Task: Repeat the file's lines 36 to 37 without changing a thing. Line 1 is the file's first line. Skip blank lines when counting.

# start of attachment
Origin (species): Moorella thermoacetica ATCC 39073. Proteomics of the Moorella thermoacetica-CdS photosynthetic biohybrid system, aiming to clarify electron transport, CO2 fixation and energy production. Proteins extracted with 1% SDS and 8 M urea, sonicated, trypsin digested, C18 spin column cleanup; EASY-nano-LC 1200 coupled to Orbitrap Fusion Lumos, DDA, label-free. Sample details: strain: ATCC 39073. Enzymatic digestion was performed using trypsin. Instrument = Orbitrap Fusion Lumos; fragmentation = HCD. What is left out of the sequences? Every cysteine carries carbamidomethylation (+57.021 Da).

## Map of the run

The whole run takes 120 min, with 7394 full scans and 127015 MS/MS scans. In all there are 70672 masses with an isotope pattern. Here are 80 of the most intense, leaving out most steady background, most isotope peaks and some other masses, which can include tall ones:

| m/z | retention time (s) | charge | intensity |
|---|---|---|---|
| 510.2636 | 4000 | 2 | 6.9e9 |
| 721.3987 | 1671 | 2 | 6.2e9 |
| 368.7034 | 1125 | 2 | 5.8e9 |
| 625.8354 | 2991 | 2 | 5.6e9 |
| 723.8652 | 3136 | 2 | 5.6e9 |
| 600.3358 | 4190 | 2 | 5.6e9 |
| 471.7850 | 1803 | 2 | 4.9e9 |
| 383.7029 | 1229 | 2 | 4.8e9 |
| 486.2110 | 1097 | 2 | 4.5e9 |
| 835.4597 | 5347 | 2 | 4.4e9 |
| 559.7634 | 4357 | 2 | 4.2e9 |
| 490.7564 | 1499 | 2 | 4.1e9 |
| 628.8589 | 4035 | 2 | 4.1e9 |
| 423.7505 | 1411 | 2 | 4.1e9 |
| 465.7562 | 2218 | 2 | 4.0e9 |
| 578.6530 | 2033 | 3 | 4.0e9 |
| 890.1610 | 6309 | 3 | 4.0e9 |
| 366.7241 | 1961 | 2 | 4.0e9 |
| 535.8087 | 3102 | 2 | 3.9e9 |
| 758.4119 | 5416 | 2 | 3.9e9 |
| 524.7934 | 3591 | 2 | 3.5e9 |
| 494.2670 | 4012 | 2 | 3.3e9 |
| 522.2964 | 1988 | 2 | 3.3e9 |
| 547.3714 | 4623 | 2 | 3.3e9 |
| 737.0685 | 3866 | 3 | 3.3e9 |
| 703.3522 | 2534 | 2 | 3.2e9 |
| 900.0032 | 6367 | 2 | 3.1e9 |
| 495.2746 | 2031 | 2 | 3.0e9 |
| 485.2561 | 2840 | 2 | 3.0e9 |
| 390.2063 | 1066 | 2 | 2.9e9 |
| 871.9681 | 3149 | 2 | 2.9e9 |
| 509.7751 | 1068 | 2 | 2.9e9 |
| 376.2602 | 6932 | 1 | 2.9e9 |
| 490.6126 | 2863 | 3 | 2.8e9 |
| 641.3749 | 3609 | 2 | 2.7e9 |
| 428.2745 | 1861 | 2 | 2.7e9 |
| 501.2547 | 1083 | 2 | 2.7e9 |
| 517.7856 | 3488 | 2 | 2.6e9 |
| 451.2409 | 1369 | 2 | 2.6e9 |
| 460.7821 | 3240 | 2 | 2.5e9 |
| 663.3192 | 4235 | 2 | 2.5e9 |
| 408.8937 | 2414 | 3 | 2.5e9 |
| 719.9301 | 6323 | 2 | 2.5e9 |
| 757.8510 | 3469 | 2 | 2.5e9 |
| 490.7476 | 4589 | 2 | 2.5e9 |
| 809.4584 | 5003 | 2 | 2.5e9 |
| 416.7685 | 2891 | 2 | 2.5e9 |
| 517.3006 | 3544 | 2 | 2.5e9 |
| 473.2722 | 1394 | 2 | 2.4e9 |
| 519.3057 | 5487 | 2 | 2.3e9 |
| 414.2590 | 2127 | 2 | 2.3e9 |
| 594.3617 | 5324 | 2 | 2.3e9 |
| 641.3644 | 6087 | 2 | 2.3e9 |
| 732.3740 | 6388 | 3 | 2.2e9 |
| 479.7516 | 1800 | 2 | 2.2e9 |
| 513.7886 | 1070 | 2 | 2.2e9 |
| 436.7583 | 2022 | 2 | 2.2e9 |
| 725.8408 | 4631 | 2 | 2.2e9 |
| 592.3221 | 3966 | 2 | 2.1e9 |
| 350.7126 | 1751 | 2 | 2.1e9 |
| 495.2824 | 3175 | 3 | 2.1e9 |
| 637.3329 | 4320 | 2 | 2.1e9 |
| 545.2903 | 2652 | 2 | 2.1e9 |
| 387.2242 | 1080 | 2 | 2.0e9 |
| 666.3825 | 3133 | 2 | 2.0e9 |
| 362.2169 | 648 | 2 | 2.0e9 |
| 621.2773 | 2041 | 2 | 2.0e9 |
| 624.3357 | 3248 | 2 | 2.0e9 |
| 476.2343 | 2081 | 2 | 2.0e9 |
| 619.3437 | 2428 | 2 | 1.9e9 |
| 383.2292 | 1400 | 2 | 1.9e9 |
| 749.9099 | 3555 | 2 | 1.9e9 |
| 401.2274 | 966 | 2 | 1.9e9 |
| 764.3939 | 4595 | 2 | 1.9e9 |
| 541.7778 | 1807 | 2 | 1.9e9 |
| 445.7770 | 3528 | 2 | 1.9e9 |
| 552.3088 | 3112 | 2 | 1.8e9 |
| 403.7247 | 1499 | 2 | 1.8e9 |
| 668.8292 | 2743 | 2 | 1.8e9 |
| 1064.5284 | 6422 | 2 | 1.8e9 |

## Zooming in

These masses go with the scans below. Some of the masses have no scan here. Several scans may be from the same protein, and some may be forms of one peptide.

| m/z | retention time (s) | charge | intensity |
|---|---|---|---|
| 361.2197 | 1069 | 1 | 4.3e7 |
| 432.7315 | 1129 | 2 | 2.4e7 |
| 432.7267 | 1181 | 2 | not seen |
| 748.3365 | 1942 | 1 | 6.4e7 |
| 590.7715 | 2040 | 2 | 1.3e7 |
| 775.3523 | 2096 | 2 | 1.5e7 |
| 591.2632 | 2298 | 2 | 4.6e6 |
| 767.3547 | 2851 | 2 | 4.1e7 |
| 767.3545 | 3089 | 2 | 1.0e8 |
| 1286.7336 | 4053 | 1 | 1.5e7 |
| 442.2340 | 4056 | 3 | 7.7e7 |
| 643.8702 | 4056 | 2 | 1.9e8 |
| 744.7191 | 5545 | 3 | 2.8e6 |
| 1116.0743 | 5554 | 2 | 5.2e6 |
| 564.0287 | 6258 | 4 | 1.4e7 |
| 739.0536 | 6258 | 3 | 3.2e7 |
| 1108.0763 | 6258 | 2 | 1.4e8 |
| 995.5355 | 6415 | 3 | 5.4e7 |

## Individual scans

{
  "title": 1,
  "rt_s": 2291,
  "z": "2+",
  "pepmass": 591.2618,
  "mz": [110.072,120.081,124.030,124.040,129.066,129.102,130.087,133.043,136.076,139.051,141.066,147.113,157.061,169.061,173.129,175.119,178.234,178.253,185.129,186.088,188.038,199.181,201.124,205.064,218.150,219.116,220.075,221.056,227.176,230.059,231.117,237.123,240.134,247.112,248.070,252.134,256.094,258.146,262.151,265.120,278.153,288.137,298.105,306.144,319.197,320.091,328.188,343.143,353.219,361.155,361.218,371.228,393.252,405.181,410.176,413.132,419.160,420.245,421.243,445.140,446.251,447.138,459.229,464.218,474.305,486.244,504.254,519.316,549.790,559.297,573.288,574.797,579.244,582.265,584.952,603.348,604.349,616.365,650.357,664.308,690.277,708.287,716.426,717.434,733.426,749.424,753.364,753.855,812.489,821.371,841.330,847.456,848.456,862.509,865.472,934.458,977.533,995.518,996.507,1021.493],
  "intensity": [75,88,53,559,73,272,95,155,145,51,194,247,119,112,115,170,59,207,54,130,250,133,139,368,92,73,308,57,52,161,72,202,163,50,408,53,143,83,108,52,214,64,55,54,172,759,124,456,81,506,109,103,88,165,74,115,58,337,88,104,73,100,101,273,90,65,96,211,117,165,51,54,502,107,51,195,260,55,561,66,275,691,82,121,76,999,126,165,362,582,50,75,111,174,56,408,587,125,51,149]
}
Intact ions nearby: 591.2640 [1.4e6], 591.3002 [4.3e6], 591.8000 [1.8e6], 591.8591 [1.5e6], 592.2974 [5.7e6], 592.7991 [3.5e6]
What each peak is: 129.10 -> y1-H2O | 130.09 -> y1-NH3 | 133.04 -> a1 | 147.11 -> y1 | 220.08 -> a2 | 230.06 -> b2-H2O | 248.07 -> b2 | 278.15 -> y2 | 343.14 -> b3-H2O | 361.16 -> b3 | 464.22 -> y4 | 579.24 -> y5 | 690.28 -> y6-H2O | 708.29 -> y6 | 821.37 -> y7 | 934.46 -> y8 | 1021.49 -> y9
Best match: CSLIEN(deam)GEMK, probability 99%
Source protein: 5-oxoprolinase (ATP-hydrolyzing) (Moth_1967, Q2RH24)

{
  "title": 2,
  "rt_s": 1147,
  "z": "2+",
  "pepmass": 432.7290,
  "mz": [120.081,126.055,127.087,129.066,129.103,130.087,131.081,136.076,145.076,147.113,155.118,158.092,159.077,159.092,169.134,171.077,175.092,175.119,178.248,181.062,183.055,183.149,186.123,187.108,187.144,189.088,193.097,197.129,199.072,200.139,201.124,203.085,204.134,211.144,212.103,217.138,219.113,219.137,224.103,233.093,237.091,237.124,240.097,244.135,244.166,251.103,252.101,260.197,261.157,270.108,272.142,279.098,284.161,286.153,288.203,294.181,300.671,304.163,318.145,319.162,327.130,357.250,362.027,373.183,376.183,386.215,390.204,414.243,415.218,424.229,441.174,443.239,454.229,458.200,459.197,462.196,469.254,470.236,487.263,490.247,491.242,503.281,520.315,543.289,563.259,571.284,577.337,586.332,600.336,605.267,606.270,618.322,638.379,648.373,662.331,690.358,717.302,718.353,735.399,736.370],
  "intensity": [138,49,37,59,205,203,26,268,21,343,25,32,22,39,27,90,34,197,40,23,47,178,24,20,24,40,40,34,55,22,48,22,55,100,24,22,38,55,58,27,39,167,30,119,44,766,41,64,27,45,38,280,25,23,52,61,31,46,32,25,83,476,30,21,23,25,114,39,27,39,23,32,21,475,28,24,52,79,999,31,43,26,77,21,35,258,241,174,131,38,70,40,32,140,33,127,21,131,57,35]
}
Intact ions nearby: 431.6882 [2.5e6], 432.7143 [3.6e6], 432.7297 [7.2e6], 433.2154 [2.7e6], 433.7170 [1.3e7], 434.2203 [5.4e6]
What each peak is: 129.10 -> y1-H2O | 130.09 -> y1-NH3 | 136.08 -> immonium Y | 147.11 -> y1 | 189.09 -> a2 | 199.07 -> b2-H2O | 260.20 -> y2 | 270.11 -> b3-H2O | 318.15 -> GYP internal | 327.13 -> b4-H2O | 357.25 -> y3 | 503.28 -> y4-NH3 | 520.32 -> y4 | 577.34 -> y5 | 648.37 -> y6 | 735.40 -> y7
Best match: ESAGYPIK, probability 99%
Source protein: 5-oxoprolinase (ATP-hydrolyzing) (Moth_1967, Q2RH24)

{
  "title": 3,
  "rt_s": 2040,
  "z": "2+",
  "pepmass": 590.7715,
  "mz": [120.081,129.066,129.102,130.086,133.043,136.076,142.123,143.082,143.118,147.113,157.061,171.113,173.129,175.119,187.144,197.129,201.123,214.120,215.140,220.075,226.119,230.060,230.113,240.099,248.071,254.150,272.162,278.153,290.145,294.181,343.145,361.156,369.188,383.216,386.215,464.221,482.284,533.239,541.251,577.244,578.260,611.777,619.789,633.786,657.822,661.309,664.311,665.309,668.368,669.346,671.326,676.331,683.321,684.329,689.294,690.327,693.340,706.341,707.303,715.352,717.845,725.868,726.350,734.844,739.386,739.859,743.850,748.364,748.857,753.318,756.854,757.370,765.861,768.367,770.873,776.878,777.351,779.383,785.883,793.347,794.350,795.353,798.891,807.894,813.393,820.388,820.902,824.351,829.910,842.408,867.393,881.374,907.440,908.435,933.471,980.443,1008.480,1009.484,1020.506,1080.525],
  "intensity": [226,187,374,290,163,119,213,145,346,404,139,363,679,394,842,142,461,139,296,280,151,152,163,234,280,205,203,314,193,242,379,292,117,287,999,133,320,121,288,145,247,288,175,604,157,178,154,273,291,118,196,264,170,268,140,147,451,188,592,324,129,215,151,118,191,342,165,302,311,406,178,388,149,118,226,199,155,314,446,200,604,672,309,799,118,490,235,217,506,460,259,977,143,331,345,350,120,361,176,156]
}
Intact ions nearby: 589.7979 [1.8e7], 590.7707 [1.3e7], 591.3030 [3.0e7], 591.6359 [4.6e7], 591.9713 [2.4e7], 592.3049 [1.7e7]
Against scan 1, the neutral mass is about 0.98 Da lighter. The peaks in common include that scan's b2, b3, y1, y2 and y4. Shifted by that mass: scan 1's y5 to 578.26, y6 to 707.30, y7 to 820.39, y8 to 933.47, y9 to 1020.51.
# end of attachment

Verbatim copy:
| 871.9681 | 3149 | 2 | 2.9e9 |
| 509.7751 | 1068 | 2 | 2.9e9 |